System.on(button_final_click, buttonHandler);

Since we used SYSTEM_MODE(SEMI_AUTOMATIC) it's necessary to call Particle.connect() to connect to the cloud. If you use AUTOMATIC you don't need this.

Particle.connect();
}

You must call SmsWebhook::instance().loop() from global application loop()!

void loop() {
SmsWebhook::instance().loop();

This checks the flag set by the button handler.

if (buttonPressed) {
static unsigned int counter = 0;

buttonPressed = false;

And this is the part that sends the SMS.

  • Create a SmsMessage object on the stack (it's small)
  • Set the recipient phone number using withRecipient(). Note that the phone number must be in + country code format, so in the United States it will begin with +1.
  • Set the text of the message using withMessage(). In this case, we format a message with a counter that increases each time a message is sent.
  • Logs the message to the USB serial debug
  • Queues the message to send using SmsWebhook::instance().queueSms(mesg).
SmsMessage mesg;
mesg.withRecipient("+12125551212")
.withMessage(String::format("Message %d!", ++counter));

Log.info("queued %s", mesg.getMessage());

SmsWebhook::instance().queueSms(mesg);
}
}

When the MODE/SETUP button is tapped once, this handles it and sets a flag to be handled from loop().

void buttonHandler(system_event_t event, int data) {
int clicks = system_button_clicks(data);
if (clicks == 1) {
buttonPressed = true;
}
}
more-examples/02-eeprom

This example uses the CloudConfigRK library to store the recipient phone number in the emulated EEPROM on the device. This allows a per-device phone number, without requiring the phone number be hardcoded in the user firmware. This is also helpful if you are creating a product, so you can have individual customer phone numbers and have one firmware binary and one webhook.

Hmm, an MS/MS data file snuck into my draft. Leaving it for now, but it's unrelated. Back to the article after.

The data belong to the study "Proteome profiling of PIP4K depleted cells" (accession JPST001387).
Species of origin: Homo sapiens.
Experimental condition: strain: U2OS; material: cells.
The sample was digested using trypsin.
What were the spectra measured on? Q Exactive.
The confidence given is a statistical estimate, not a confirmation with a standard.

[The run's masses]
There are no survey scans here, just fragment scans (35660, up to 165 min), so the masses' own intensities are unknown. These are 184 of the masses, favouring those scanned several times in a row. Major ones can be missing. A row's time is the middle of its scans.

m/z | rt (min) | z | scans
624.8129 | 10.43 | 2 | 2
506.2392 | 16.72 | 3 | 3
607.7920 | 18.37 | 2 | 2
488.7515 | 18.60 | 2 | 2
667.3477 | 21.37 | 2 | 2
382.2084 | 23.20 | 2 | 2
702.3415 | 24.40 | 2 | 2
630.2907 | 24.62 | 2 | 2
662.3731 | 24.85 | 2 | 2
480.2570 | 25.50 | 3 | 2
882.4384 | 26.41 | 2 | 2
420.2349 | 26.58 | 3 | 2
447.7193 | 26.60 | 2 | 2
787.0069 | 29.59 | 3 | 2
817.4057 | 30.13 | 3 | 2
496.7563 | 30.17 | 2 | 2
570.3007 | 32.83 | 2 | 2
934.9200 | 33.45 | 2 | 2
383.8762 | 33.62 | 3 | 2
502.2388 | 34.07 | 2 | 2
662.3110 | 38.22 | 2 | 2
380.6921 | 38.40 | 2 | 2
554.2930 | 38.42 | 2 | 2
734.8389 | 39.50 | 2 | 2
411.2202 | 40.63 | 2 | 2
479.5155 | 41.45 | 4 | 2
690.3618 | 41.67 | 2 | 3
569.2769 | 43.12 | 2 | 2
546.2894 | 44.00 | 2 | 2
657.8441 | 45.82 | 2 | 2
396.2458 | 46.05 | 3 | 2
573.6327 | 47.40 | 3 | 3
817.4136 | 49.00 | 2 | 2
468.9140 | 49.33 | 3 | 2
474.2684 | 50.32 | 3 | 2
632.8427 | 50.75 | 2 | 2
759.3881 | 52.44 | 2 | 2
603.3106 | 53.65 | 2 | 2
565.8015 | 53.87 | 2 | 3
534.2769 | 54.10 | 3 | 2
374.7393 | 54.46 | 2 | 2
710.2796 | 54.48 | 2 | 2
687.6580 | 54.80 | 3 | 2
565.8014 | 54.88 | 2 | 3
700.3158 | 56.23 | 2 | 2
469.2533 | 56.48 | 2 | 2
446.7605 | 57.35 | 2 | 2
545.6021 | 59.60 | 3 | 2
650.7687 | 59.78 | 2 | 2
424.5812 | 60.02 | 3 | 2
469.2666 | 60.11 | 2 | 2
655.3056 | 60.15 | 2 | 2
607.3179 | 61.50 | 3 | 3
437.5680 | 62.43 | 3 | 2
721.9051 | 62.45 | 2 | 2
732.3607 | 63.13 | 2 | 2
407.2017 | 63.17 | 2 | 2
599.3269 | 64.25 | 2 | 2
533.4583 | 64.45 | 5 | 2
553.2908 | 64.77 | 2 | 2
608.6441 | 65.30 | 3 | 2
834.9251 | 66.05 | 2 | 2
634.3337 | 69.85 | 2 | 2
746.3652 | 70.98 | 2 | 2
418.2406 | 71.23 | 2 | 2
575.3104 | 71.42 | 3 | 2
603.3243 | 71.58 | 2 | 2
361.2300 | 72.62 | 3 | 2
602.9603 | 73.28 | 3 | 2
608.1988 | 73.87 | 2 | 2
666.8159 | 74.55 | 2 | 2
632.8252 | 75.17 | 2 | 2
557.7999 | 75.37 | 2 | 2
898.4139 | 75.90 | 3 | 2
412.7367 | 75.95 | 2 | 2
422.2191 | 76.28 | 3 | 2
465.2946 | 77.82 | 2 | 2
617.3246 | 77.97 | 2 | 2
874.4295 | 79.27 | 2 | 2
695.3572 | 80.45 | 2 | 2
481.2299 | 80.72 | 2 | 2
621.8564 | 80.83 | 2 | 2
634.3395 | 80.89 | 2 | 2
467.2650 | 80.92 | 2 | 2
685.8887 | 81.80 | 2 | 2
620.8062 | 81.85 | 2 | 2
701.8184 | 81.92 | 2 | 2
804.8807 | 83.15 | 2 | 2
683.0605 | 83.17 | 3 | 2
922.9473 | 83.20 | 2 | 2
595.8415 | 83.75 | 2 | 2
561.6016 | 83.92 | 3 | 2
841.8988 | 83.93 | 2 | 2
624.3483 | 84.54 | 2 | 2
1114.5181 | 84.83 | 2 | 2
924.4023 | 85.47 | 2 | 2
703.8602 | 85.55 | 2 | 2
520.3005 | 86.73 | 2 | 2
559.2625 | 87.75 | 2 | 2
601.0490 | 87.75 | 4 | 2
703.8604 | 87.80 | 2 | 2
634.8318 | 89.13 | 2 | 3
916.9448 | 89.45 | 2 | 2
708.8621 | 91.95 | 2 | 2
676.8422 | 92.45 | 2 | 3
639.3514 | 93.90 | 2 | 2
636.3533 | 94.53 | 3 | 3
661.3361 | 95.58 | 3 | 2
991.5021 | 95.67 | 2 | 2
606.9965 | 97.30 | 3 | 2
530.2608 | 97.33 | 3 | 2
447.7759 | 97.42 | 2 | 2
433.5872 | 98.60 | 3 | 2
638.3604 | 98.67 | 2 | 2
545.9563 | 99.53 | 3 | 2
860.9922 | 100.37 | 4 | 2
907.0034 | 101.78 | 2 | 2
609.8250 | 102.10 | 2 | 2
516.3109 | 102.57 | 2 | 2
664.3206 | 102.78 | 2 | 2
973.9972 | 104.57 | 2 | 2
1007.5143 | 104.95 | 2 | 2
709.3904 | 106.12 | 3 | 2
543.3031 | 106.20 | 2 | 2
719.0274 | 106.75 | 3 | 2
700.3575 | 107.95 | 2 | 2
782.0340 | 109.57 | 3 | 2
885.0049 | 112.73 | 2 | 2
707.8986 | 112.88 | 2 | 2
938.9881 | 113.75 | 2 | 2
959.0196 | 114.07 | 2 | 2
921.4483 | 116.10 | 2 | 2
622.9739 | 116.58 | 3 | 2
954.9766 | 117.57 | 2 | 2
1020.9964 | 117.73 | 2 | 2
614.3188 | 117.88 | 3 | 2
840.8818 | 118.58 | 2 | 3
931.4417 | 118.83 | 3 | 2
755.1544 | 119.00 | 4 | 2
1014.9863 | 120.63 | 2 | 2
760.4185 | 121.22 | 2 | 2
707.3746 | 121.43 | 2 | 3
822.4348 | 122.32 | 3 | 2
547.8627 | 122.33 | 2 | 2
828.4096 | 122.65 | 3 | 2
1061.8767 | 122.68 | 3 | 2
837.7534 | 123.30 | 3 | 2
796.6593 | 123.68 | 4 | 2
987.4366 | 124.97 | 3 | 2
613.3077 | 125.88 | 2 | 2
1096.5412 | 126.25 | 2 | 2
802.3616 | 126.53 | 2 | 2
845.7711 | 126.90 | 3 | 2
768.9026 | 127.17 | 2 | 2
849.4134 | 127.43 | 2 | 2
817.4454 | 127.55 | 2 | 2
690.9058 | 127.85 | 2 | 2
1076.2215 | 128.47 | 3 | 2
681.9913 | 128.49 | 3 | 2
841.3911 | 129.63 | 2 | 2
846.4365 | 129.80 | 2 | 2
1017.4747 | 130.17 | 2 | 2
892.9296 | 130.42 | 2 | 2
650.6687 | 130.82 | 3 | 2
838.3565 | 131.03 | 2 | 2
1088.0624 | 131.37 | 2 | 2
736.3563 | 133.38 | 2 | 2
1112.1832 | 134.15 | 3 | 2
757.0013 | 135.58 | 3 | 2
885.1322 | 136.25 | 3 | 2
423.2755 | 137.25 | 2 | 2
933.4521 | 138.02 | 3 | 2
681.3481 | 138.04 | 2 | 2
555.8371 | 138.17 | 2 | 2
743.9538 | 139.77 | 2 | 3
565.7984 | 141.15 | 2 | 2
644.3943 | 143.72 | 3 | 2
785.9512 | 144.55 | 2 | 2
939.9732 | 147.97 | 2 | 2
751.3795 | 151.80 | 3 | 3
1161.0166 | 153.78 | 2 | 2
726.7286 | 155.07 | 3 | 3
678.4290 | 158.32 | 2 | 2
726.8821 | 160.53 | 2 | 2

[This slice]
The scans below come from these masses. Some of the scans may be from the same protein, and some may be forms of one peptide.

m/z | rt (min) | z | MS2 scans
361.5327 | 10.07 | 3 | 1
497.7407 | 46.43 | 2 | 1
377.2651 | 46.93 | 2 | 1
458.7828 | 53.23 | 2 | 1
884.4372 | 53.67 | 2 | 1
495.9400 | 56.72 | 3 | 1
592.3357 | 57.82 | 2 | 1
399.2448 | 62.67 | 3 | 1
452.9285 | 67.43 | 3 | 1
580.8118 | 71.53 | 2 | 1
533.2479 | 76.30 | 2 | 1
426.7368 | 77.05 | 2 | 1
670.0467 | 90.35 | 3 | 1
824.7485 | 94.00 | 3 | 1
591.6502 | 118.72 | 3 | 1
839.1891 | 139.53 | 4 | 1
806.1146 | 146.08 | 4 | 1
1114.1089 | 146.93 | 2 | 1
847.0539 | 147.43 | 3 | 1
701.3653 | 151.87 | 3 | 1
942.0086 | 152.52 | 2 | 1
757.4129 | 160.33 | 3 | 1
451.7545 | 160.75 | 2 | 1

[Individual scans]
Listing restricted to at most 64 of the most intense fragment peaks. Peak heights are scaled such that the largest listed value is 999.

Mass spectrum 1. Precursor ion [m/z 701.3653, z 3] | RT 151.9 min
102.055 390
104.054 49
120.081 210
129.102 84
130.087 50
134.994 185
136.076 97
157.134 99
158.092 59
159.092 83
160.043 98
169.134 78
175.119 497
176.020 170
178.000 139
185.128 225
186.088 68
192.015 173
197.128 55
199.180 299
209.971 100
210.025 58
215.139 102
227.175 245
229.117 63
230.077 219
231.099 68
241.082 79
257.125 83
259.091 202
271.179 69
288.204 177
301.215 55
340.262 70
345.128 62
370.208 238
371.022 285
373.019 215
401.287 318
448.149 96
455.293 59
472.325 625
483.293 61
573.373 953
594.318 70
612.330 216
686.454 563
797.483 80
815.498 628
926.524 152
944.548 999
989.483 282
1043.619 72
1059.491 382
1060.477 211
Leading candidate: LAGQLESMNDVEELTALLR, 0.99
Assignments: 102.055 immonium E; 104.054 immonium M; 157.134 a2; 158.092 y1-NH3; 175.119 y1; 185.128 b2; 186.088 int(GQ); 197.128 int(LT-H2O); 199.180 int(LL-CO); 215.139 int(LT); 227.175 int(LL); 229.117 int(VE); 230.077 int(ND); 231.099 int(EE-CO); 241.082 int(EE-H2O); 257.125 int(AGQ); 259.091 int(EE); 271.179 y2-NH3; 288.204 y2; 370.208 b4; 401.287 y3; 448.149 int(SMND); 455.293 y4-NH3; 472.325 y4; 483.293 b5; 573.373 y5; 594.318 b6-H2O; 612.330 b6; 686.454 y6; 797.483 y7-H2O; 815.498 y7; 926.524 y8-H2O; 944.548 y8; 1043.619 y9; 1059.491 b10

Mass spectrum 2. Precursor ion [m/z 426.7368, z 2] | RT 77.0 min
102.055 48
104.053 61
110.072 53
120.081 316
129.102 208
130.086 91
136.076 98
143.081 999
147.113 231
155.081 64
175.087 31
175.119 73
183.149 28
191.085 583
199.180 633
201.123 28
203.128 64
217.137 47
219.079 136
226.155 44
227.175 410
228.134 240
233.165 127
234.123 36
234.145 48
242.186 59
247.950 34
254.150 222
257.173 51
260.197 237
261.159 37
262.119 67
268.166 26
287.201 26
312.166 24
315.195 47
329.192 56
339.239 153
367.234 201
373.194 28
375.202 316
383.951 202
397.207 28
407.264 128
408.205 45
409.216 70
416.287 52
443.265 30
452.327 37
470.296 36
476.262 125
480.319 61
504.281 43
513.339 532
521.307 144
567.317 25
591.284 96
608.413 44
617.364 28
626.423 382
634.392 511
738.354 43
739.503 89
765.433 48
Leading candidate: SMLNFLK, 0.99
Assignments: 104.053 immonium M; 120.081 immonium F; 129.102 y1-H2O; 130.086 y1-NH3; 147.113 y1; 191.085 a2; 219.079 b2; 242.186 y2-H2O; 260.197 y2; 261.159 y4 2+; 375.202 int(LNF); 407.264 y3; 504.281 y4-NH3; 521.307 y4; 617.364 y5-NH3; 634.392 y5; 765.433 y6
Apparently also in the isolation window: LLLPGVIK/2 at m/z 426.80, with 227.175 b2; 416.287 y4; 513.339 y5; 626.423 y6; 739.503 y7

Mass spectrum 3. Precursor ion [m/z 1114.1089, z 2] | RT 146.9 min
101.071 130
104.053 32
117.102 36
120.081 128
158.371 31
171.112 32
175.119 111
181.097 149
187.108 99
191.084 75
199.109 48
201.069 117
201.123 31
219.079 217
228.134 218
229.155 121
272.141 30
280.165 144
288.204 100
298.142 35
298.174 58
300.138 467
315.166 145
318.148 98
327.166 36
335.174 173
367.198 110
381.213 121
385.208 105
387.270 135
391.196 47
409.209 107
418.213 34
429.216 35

The library has many options, including:

  • Storing the data in retained memory, EEPROM, or a file on the Gen 3 flash file system.
  • Setting the data using a Particle function (demonstrated here), as well as published message, device notes, or a Google spreadsheet.

The code to hook the two libraries together and set the phone number with a function call (once), store it in EEPROM, then use it for any SMS notification is mostly just this:

CloudConfig::instance()
.withUpdateMethod(new CloudConfigUpdateFunction("setConfig"))
.withStorageMethod(new CloudConfigStorageEEPROM<128>(EEPROM_OFFSET))
.setup();

SmsWebhook::instance().setup();

SmsWebhook::instance()
.withEventName("SendSmsEvent")
.withRecipientCallback([](String &recipient) {
// This function is called to find out the recipient's SMS phone number
// If this has not been set yet, the string will be empty and we will
// try again later.
recipient = CloudConfig::instance().getString("t");
return (recipient.length() > 0);
});

To set the phone number make a function call setConfig with the data

{"t":"+12125551212"}

Remember that the phone number must be in + country code format, so in the United States it will begin with +1.

If you want to use the Particle CLI, the command to set the phone number for the device named "test2" is:

particle call test2 setConfig '{"t":"+12125551212"}'

Tapping the MODE (or SETUP) button sends the SMS to the configured phone number.

Version History

0.0.2 (2021-06-07)
  • Add SmsMessageDelayed class
0.0.1 (2021-03-03)
  • Initial version